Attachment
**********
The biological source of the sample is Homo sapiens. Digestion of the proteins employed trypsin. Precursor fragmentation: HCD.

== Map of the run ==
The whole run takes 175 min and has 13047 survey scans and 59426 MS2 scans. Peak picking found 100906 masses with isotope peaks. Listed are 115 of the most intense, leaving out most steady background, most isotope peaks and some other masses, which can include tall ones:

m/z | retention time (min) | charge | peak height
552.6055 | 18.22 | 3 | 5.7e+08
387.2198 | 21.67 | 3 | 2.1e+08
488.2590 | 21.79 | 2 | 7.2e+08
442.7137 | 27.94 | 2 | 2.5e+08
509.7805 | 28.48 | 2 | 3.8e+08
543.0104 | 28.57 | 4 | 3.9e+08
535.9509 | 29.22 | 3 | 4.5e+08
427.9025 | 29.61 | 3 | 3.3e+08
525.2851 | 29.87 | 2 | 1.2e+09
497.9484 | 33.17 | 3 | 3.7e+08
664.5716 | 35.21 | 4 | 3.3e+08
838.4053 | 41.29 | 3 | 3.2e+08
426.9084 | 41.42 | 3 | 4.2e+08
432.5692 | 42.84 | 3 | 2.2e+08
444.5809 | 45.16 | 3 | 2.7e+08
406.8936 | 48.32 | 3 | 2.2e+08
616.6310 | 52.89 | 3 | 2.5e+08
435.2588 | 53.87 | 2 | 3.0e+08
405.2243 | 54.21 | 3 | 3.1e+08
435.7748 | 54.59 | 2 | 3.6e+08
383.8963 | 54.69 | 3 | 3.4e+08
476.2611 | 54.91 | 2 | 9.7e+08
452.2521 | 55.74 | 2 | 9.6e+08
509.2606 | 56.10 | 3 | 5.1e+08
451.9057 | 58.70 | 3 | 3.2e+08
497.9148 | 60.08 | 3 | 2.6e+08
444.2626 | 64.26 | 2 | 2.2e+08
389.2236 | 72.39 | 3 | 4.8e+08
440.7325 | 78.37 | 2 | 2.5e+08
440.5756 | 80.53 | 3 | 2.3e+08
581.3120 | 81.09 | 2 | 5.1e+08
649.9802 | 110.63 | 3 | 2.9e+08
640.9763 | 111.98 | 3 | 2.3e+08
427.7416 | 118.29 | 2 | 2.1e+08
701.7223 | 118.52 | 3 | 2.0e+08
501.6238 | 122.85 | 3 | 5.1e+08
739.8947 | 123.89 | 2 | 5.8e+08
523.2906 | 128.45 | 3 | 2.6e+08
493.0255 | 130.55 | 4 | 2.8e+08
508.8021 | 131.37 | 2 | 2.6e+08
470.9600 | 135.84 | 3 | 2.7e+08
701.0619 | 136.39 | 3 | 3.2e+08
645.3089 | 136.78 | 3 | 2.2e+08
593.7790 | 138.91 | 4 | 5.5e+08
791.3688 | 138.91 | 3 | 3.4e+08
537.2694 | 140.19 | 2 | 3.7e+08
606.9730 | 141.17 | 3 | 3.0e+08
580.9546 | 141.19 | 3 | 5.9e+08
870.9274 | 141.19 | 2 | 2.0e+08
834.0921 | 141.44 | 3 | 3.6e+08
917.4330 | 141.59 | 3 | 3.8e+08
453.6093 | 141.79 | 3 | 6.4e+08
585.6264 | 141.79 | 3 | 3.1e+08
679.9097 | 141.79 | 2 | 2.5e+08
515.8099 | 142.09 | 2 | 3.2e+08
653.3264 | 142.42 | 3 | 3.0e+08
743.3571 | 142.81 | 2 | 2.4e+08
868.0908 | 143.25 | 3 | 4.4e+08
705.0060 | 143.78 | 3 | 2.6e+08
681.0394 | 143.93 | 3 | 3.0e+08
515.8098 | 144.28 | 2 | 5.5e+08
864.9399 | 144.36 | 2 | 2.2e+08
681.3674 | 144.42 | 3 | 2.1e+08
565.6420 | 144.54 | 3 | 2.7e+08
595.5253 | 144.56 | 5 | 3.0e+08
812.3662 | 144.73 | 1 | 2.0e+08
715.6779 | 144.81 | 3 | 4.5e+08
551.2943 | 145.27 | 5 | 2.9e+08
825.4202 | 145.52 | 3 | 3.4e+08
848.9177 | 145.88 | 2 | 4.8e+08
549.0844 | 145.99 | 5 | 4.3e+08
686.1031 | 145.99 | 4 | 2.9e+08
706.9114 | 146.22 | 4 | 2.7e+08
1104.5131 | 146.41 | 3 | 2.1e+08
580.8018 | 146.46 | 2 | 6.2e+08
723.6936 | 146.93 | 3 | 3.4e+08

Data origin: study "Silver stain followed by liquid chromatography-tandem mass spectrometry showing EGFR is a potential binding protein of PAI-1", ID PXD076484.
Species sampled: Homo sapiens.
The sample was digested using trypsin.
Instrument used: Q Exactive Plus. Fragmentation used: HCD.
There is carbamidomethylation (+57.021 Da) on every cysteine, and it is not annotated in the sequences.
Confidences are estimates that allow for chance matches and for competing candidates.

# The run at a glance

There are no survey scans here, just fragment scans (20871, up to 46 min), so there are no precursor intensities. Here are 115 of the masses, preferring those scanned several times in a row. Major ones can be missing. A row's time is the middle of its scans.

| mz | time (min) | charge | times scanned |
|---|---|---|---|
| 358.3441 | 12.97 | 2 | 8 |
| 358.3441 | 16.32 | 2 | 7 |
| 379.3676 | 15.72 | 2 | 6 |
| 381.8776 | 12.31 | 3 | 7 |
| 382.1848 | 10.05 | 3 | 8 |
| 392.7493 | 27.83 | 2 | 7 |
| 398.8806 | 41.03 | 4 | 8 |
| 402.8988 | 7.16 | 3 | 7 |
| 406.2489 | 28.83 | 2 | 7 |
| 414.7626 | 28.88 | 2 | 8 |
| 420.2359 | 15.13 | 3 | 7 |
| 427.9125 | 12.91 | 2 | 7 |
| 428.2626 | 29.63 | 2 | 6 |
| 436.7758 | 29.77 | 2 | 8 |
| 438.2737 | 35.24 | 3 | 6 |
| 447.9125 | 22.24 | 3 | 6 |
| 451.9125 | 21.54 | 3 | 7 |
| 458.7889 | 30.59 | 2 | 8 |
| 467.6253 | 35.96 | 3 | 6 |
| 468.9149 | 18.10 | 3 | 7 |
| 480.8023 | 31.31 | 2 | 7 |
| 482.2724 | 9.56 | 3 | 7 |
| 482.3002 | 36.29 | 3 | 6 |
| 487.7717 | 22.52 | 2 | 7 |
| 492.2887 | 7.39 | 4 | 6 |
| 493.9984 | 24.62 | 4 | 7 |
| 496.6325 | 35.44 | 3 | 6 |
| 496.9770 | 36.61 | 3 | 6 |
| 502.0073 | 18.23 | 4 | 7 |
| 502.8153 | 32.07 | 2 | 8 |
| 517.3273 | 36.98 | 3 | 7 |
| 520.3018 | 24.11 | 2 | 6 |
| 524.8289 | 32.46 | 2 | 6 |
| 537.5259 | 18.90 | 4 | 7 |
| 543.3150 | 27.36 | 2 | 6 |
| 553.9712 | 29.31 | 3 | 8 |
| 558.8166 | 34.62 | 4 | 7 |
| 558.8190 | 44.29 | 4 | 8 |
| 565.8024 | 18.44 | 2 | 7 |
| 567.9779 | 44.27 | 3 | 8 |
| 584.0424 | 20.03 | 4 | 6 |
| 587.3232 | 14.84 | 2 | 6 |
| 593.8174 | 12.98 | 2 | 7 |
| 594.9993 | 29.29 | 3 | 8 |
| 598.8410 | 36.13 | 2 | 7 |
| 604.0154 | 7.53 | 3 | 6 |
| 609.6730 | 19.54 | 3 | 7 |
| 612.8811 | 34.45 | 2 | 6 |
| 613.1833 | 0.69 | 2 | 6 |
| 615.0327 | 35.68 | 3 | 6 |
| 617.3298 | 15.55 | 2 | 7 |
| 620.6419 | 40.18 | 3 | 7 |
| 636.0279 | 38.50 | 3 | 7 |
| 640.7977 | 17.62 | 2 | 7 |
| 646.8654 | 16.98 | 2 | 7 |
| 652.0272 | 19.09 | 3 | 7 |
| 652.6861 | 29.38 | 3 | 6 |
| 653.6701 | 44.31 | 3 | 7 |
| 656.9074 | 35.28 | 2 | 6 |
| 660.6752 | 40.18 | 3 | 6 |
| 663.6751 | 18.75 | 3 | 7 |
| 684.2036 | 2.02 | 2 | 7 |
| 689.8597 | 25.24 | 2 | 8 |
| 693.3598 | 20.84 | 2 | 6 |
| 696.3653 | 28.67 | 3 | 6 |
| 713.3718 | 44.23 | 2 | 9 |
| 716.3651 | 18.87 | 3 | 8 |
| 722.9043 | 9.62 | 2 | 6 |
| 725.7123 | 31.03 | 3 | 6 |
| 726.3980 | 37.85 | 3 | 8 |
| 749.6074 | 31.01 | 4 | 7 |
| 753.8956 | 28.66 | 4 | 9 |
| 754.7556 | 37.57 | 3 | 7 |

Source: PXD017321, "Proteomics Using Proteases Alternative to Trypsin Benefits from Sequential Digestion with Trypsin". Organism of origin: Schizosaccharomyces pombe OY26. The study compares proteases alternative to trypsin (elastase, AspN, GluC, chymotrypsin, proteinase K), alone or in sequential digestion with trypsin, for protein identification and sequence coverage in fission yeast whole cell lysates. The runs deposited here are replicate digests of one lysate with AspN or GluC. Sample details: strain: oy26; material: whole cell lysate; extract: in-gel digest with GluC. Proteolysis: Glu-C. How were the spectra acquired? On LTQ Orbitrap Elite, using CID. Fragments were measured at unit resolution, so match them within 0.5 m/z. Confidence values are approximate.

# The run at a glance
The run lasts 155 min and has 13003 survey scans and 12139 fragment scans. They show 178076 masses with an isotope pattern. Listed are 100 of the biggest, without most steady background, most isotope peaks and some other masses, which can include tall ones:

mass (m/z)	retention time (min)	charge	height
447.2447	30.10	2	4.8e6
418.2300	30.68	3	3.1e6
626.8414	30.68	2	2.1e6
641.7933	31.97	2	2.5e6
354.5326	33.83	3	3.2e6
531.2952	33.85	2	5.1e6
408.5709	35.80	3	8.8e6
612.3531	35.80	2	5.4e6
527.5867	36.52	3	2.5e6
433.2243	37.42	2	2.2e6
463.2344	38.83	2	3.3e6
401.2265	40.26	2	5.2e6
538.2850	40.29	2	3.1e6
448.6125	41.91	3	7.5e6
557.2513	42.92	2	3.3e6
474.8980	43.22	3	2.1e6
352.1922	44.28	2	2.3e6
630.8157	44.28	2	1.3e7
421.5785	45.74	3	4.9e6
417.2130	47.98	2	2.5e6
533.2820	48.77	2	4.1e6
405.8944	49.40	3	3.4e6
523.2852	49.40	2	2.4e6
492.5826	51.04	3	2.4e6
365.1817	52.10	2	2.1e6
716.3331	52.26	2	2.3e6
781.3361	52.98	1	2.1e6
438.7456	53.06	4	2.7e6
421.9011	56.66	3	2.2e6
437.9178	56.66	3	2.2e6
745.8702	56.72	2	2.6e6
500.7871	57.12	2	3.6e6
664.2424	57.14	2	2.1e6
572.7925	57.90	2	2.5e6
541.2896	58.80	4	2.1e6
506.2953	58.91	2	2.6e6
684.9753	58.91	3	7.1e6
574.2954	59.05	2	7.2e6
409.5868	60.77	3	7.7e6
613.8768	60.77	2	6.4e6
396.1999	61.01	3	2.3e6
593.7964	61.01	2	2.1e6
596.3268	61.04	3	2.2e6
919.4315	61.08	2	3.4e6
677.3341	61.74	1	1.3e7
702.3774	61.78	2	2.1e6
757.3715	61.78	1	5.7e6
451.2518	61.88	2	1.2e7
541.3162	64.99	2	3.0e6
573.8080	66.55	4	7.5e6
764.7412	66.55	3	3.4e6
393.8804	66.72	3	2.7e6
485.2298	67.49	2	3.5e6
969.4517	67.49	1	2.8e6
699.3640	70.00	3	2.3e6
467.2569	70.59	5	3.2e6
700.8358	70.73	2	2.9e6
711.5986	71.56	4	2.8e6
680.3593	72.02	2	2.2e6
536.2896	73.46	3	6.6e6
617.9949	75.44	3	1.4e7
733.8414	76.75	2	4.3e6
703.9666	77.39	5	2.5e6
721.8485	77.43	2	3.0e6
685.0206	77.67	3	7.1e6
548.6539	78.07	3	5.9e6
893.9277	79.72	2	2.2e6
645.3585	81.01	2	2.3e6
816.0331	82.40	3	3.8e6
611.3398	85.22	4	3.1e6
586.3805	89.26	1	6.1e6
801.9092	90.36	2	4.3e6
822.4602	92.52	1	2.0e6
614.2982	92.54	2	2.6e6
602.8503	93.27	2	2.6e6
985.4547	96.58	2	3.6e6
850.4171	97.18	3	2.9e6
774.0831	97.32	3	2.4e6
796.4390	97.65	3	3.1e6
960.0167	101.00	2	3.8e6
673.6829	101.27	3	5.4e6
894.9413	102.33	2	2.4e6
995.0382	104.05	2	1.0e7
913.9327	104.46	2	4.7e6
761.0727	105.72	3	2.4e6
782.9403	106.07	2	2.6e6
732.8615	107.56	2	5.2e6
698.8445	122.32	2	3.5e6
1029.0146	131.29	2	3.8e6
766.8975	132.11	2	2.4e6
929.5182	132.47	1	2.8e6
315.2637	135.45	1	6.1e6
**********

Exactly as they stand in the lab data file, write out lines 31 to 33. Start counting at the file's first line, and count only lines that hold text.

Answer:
444.2626 | 64.26 | 2 | 2.2e+08
389.2236 | 72.39 | 3 | 4.8e+08
440.7325 | 78.37 | 2 | 2.5e+08